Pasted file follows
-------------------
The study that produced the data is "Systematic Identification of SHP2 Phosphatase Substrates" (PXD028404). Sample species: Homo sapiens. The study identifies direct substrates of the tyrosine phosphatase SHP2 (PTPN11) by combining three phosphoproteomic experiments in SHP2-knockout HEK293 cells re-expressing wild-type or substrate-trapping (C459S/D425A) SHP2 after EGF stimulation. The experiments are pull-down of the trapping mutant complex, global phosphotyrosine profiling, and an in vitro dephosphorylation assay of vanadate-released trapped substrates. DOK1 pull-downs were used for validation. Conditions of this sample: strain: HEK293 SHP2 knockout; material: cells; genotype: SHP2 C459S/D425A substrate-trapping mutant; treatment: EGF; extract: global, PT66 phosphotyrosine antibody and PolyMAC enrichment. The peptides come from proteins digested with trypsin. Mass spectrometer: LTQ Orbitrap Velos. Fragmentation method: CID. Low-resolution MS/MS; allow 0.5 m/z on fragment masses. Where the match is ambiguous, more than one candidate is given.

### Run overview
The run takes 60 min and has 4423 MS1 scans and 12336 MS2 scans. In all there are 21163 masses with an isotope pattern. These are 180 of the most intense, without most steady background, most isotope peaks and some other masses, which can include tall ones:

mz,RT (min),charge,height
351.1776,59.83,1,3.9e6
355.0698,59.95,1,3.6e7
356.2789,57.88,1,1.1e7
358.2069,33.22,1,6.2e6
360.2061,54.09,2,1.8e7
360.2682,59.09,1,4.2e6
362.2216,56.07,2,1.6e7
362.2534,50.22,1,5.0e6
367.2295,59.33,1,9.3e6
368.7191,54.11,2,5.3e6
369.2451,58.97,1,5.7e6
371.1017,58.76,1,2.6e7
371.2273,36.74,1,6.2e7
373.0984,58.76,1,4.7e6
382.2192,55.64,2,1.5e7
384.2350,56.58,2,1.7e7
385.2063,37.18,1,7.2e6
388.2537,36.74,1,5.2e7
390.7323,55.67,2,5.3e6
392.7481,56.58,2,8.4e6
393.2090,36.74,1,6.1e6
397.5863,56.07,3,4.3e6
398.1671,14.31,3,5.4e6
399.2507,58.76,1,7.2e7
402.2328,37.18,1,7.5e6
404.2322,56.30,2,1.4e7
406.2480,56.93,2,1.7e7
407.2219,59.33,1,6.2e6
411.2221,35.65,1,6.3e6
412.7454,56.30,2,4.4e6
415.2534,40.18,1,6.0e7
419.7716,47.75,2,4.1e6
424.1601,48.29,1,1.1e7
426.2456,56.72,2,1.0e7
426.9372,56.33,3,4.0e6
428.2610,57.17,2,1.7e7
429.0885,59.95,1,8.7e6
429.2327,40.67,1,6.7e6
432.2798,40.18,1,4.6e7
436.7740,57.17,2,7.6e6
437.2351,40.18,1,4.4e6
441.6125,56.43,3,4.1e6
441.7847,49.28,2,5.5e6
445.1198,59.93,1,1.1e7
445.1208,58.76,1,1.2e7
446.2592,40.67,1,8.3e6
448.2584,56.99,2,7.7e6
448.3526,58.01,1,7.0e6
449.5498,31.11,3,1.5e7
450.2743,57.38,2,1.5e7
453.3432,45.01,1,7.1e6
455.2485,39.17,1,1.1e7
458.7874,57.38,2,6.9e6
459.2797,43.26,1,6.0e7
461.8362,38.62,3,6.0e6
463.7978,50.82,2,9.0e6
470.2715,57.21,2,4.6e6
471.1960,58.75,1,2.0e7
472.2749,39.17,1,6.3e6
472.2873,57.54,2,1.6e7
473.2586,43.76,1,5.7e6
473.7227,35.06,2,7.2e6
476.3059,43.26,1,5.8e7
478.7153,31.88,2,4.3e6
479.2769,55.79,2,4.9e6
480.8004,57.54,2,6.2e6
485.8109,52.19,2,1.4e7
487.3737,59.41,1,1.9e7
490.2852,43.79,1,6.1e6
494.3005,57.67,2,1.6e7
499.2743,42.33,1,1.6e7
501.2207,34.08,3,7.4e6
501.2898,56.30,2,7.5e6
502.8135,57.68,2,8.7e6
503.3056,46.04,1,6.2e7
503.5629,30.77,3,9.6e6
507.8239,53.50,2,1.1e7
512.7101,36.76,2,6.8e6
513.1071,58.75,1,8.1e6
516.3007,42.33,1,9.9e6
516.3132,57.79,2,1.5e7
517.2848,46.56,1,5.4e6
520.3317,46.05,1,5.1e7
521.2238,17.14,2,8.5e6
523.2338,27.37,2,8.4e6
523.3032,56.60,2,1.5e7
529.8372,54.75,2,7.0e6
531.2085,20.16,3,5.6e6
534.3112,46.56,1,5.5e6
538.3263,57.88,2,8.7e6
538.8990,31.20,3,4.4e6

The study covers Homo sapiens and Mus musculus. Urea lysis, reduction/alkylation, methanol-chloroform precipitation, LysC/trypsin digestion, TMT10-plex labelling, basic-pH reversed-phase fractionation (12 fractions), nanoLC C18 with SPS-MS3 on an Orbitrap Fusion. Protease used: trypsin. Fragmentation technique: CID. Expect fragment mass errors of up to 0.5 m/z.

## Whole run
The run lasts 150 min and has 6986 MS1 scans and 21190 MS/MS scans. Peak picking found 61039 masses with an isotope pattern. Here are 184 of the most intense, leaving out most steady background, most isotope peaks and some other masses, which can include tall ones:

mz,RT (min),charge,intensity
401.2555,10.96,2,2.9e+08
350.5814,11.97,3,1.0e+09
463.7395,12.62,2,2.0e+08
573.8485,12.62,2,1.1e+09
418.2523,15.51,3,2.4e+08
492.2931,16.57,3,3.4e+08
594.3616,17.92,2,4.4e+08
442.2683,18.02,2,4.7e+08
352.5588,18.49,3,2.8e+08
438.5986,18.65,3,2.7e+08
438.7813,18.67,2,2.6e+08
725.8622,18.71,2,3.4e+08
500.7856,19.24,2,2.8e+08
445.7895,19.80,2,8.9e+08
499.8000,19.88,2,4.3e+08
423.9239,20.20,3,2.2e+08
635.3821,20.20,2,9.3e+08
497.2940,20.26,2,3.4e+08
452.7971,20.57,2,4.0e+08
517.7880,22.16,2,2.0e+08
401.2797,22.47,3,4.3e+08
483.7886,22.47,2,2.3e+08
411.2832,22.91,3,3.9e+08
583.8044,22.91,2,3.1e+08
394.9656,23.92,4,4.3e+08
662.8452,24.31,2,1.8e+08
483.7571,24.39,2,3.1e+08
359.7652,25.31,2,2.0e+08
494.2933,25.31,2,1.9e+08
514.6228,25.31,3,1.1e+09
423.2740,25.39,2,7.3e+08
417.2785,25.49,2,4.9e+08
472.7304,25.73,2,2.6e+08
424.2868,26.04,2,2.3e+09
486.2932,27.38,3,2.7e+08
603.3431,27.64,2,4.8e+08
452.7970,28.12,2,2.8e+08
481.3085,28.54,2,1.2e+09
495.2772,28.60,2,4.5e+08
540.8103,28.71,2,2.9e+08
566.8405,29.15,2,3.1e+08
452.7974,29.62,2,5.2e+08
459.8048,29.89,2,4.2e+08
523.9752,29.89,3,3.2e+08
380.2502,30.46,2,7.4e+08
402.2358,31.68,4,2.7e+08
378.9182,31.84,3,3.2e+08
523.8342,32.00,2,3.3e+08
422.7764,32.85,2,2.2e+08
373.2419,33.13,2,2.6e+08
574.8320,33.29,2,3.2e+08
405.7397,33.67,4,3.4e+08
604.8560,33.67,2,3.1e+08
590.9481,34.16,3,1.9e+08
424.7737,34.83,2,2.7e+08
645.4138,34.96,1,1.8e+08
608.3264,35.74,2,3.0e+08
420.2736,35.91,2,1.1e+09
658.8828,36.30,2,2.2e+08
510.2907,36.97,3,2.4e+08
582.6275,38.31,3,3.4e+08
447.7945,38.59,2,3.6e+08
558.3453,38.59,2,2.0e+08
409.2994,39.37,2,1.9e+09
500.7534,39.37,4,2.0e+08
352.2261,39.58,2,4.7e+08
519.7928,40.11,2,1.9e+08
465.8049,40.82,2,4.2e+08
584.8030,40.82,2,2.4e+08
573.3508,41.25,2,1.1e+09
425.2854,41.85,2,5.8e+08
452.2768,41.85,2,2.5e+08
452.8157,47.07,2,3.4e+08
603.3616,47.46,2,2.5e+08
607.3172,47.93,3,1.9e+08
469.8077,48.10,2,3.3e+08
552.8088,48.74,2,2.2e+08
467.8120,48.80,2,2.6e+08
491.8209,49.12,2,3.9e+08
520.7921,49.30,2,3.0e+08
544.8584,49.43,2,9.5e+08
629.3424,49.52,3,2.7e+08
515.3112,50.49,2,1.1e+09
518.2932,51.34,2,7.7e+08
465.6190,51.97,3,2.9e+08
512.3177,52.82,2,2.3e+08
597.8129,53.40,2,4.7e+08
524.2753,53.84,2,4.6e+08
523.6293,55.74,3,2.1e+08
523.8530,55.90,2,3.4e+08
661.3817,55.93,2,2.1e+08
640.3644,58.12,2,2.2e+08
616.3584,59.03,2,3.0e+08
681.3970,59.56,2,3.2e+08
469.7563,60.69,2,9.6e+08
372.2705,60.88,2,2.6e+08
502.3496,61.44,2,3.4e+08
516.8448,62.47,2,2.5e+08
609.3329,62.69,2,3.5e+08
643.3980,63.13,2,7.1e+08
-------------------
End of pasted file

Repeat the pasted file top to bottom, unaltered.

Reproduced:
The study that produced the data is "Systematic Identification of SHP2 Phosphatase Substrates" (PXD028404). Sample species: Homo sapiens. The study identifies direct substrates of the tyrosine phosphatase SHP2 (PTPN11) by combining three phosphoproteomic experiments in SHP2-knockout HEK293 cells re-expressing wild-type or substrate-trapping (C459S/D425A) SHP2 after EGF stimulation. The experiments are pull-down of the trapping mutant complex, global phosphotyrosine profiling, and an in vitro dephosphorylation assay of vanadate-released trapped substrates. DOK1 pull-downs were used for validation. Conditions of this sample: strain: HEK293 SHP2 knockout; material: cells; genotype: SHP2 C459S/D425A substrate-trapping mutant; treatment: EGF; extract: global, PT66 phosphotyrosine antibody and PolyMAC enrichment. The peptides come from proteins digested with trypsin. Mass spectrometer: LTQ Orbitrap Velos. Fragmentation method: CID. Low-resolution MS/MS; allow 0.5 m/z on fragment masses. Where the match is ambiguous, more than one candidate is given.

### Run overview
The run takes 60 min and has 4423 MS1 scans and 12336 MS2 scans. In all there are 21163 masses with an isotope pattern. These are 180 of the most intense, without most steady background, most isotope peaks and some other masses, which can include tall ones:

mz,RT (min),charge,height
351.1776,59.83,1,3.9e6
355.0698,59.95,1,3.6e7
356.2789,57.88,1,1.1e7
358.2069,33.22,1,6.2e6
360.2061,54.09,2,1.8e7
360.2682,59.09,1,4.2e6
362.2216,56.07,2,1.6e7
362.2534,50.22,1,5.0e6
367.2295,59.33,1,9.3e6
368.7191,54.11,2,5.3e6
369.2451,58.97,1,5.7e6
371.1017,58.76,1,2.6e7
371.2273,36.74,1,6.2e7
373.0984,58.76,1,4.7e6
382.2192,55.64,2,1.5e7
384.2350,56.58,2,1.7e7
385.2063,37.18,1,7.2e6
388.2537,36.74,1,5.2e7
390.7323,55.67,2,5.3e6
392.7481,56.58,2,8.4e6
393.2090,36.74,1,6.1e6
397.5863,56.07,3,4.3e6
398.1671,14.31,3,5.4e6
399.2507,58.76,1,7.2e7
402.2328,37.18,1,7.5e6
404.2322,56.30,2,1.4e7
406.2480,56.93,2,1.7e7
407.2219,59.33,1,6.2e6
411.2221,35.65,1,6.3e6
412.7454,56.30,2,4.4e6
415.2534,40.18,1,6.0e7
419.7716,47.75,2,4.1e6
424.1601,48.29,1,1.1e7
426.2456,56.72,2,1.0e7
426.9372,56.33,3,4.0e6
428.2610,57.17,2,1.7e7
429.0885,59.95,1,8.7e6
429.2327,40.67,1,6.7e6
432.2798,40.18,1,4.6e7
436.7740,57.17,2,7.6e6
437.2351,40.18,1,4.4e6
441.6125,56.43,3,4.1e6
441.7847,49.28,2,5.5e6
445.1198,59.93,1,1.1e7
445.1208,58.76,1,1.2e7
446.2592,40.67,1,8.3e6
448.2584,56.99,2,7.7e6
448.3526,58.01,1,7.0e6
449.5498,31.11,3,1.5e7
450.2743,57.38,2,1.5e7
453.3432,45.01,1,7.1e6
455.2485,39.17,1,1.1e7
458.7874,57.38,2,6.9e6
459.2797,43.26,1,6.0e7
461.8362,38.62,3,6.0e6
463.7978,50.82,2,9.0e6
470.2715,57.21,2,4.6e6
471.1960,58.75,1,2.0e7
472.2749,39.17,1,6.3e6
472.2873,57.54,2,1.6e7
473.2586,43.76,1,5.7e6
473.7227,35.06,2,7.2e6
476.3059,43.26,1,5.8e7
478.7153,31.88,2,4.3e6
479.2769,55.79,2,4.9e6
480.8004,57.54,2,6.2e6
485.8109,52.19,2,1.4e7
487.3737,59.41,1,1.9e7
490.2852,43.79,1,6.1e6
494.3005,57.67,2,1.6e7
499.2743,42.33,1,1.6e7
501.2207,34.08,3,7.4e6
501.2898,56.30,2,7.5e6
502.8135,57.68,2,8.7e6
503.3056,46.04,1,6.2e7
503.5629,30.77,3,9.6e6
507.8239,53.50,2,1.1e7
512.7101,36.76,2,6.8e6
513.1071,58.75,1,8.1e6
516.3007,42.33,1,9.9e6
516.3132,57.79,2,1.5e7
517.2848,46.56,1,5.4e6
520.3317,46.05,1,5.1e7
521.2238,17.14,2,8.5e6
523.2338,27.37,2,8.4e6
523.3032,56.60,2,1.5e7
529.8372,54.75,2,7.0e6
531.2085,20.16,3,5.6e6
534.3112,46.56,1,5.5e6
538.3263,57.88,2,8.7e6
538.8990,31.20,3,4.4e6

The study covers Homo sapiens and Mus musculus. Urea lysis, reduction/alkylation, methanol-chloroform precipitation, LysC/trypsin digestion, TMT10-plex labelling, basic-pH reversed-phase fractionation (12 fractions), nanoLC C18 with SPS-MS3 on an Orbitrap Fusion. Protease used: trypsin. Fragmentation technique: CID. Expect fragment mass errors of up to 0.5 m/z.

## Whole run
The run lasts 150 min and has 6986 MS1 scans and 21190 MS/MS scans. Peak picking found 61039 masses with an isotope pattern. Here are 184 of the most intense, leaving out most steady background, most isotope peaks and some other masses, which can include tall ones:

mz,RT (min),charge,intensity
401.2555,10.96,2,2.9e+08
350.5814,11.97,3,1.0e+09
463.7395,12.62,2,2.0e+08
573.8485,12.62,2,1.1e+09
418.2523,15.51,3,2.4e+08
492.2931,16.57,3,3.4e+08
594.3616,17.92,2,4.4e+08
442.2683,18.02,2,4.7e+08
352.5588,18.49,3,2.8e+08
438.5986,18.65,3,2.7e+08
438.7813,18.67,2,2.6e+08
725.8622,18.71,2,3.4e+08
500.7856,19.24,2,2.8e+08
445.7895,19.80,2,8.9e+08
499.8000,19.88,2,4.3e+08
423.9239,20.20,3,2.2e+08
635.3821,20.20,2,9.3e+08
497.2940,20.26,2,3.4e+08
452.7971,20.57,2,4.0e+08
517.7880,22.16,2,2.0e+08
401.2797,22.47,3,4.3e+08
483.7886,22.47,2,2.3e+08
411.2832,22.91,3,3.9e+08
583.8044,22.91,2,3.1e+08
394.9656,23.92,4,4.3e+08
662.8452,24.31,2,1.8e+08
483.7571,24.39,2,3.1e+08
359.7652,25.31,2,2.0e+08
494.2933,25.31,2,1.9e+08
514.6228,25.31,3,1.1e+09
423.2740,25.39,2,7.3e+08
417.2785,25.49,2,4.9e+08
472.7304,25.73,2,2.6e+08
424.2868,26.04,2,2.3e+09
486.2932,27.38,3,2.7e+08
603.3431,27.64,2,4.8e+08
452.7970,28.12,2,2.8e+08
481.3085,28.54,2,1.2e+09
495.2772,28.60,2,4.5e+08
540.8103,28.71,2,2.9e+08
566.8405,29.15,2,3.1e+08
452.7974,29.62,2,5.2e+08
459.8048,29.89,2,4.2e+08
523.9752,29.89,3,3.2e+08
380.2502,30.46,2,7.4e+08
402.2358,31.68,4,2.7e+08
378.9182,31.84,3,3.2e+08
523.8342,32.00,2,3.3e+08
422.7764,32.85,2,2.2e+08
373.2419,33.13,2,2.6e+08
574.8320,33.29,2,3.2e+08
405.7397,33.67,4,3.4e+08
604.8560,33.67,2,3.1e+08
590.9481,34.16,3,1.9e+08
424.7737,34.83,2,2.7e+08
645.4138,34.96,1,1.8e+08
608.3264,35.74,2,3.0e+08
420.2736,35.91,2,1.1e+09
658.8828,36.30,2,2.2e+08
510.2907,36.97,3,2.4e+08
582.6275,38.31,3,3.4e+08
447.7945,38.59,2,3.6e+08
558.3453,38.59,2,2.0e+08
409.2994,39.37,2,1.9e+09
500.7534,39.37,4,2.0e+08
352.2261,39.58,2,4.7e+08
519.7928,40.11,2,1.9e+08
465.8049,40.82,2,4.2e+08
584.8030,40.82,2,2.4e+08
573.3508,41.25,2,1.1e+09
425.2854,41.85,2,5.8e+08
452.2768,41.85,2,2.5e+08
452.8157,47.07,2,3.4e+08
603.3616,47.46,2,2.5e+08
607.3172,47.93,3,1.9e+08
469.8077,48.10,2,3.3e+08
552.8088,48.74,2,2.2e+08
467.8120,48.80,2,2.6e+08
491.8209,49.12,2,3.9e+08
520.7921,49.30,2,3.0e+08
544.8584,49.43,2,9.5e+08
629.3424,49.52,3,2.7e+08
515.3112,50.49,2,1.1e+09
518.2932,51.34,2,7.7e+08
465.6190,51.97,3,2.9e+08
512.3177,52.82,2,2.3e+08
597.8129,53.40,2,4.7e+08
524.2753,53.84,2,4.6e+08
523.6293,55.74,3,2.1e+08
523.8530,55.90,2,3.4e+08
661.3817,55.93,2,2.1e+08
640.3644,58.12,2,2.2e+08
616.3584,59.03,2,3.0e+08
681.3970,59.56,2,3.2e+08
469.7563,60.69,2,9.6e+08
372.2705,60.88,2,2.6e+08
502.3496,61.44,2,3.4e+08
516.8448,62.47,2,2.5e+08
609.3329,62.69,2,3.5e+08
643.3980,63.13,2,7.1e+08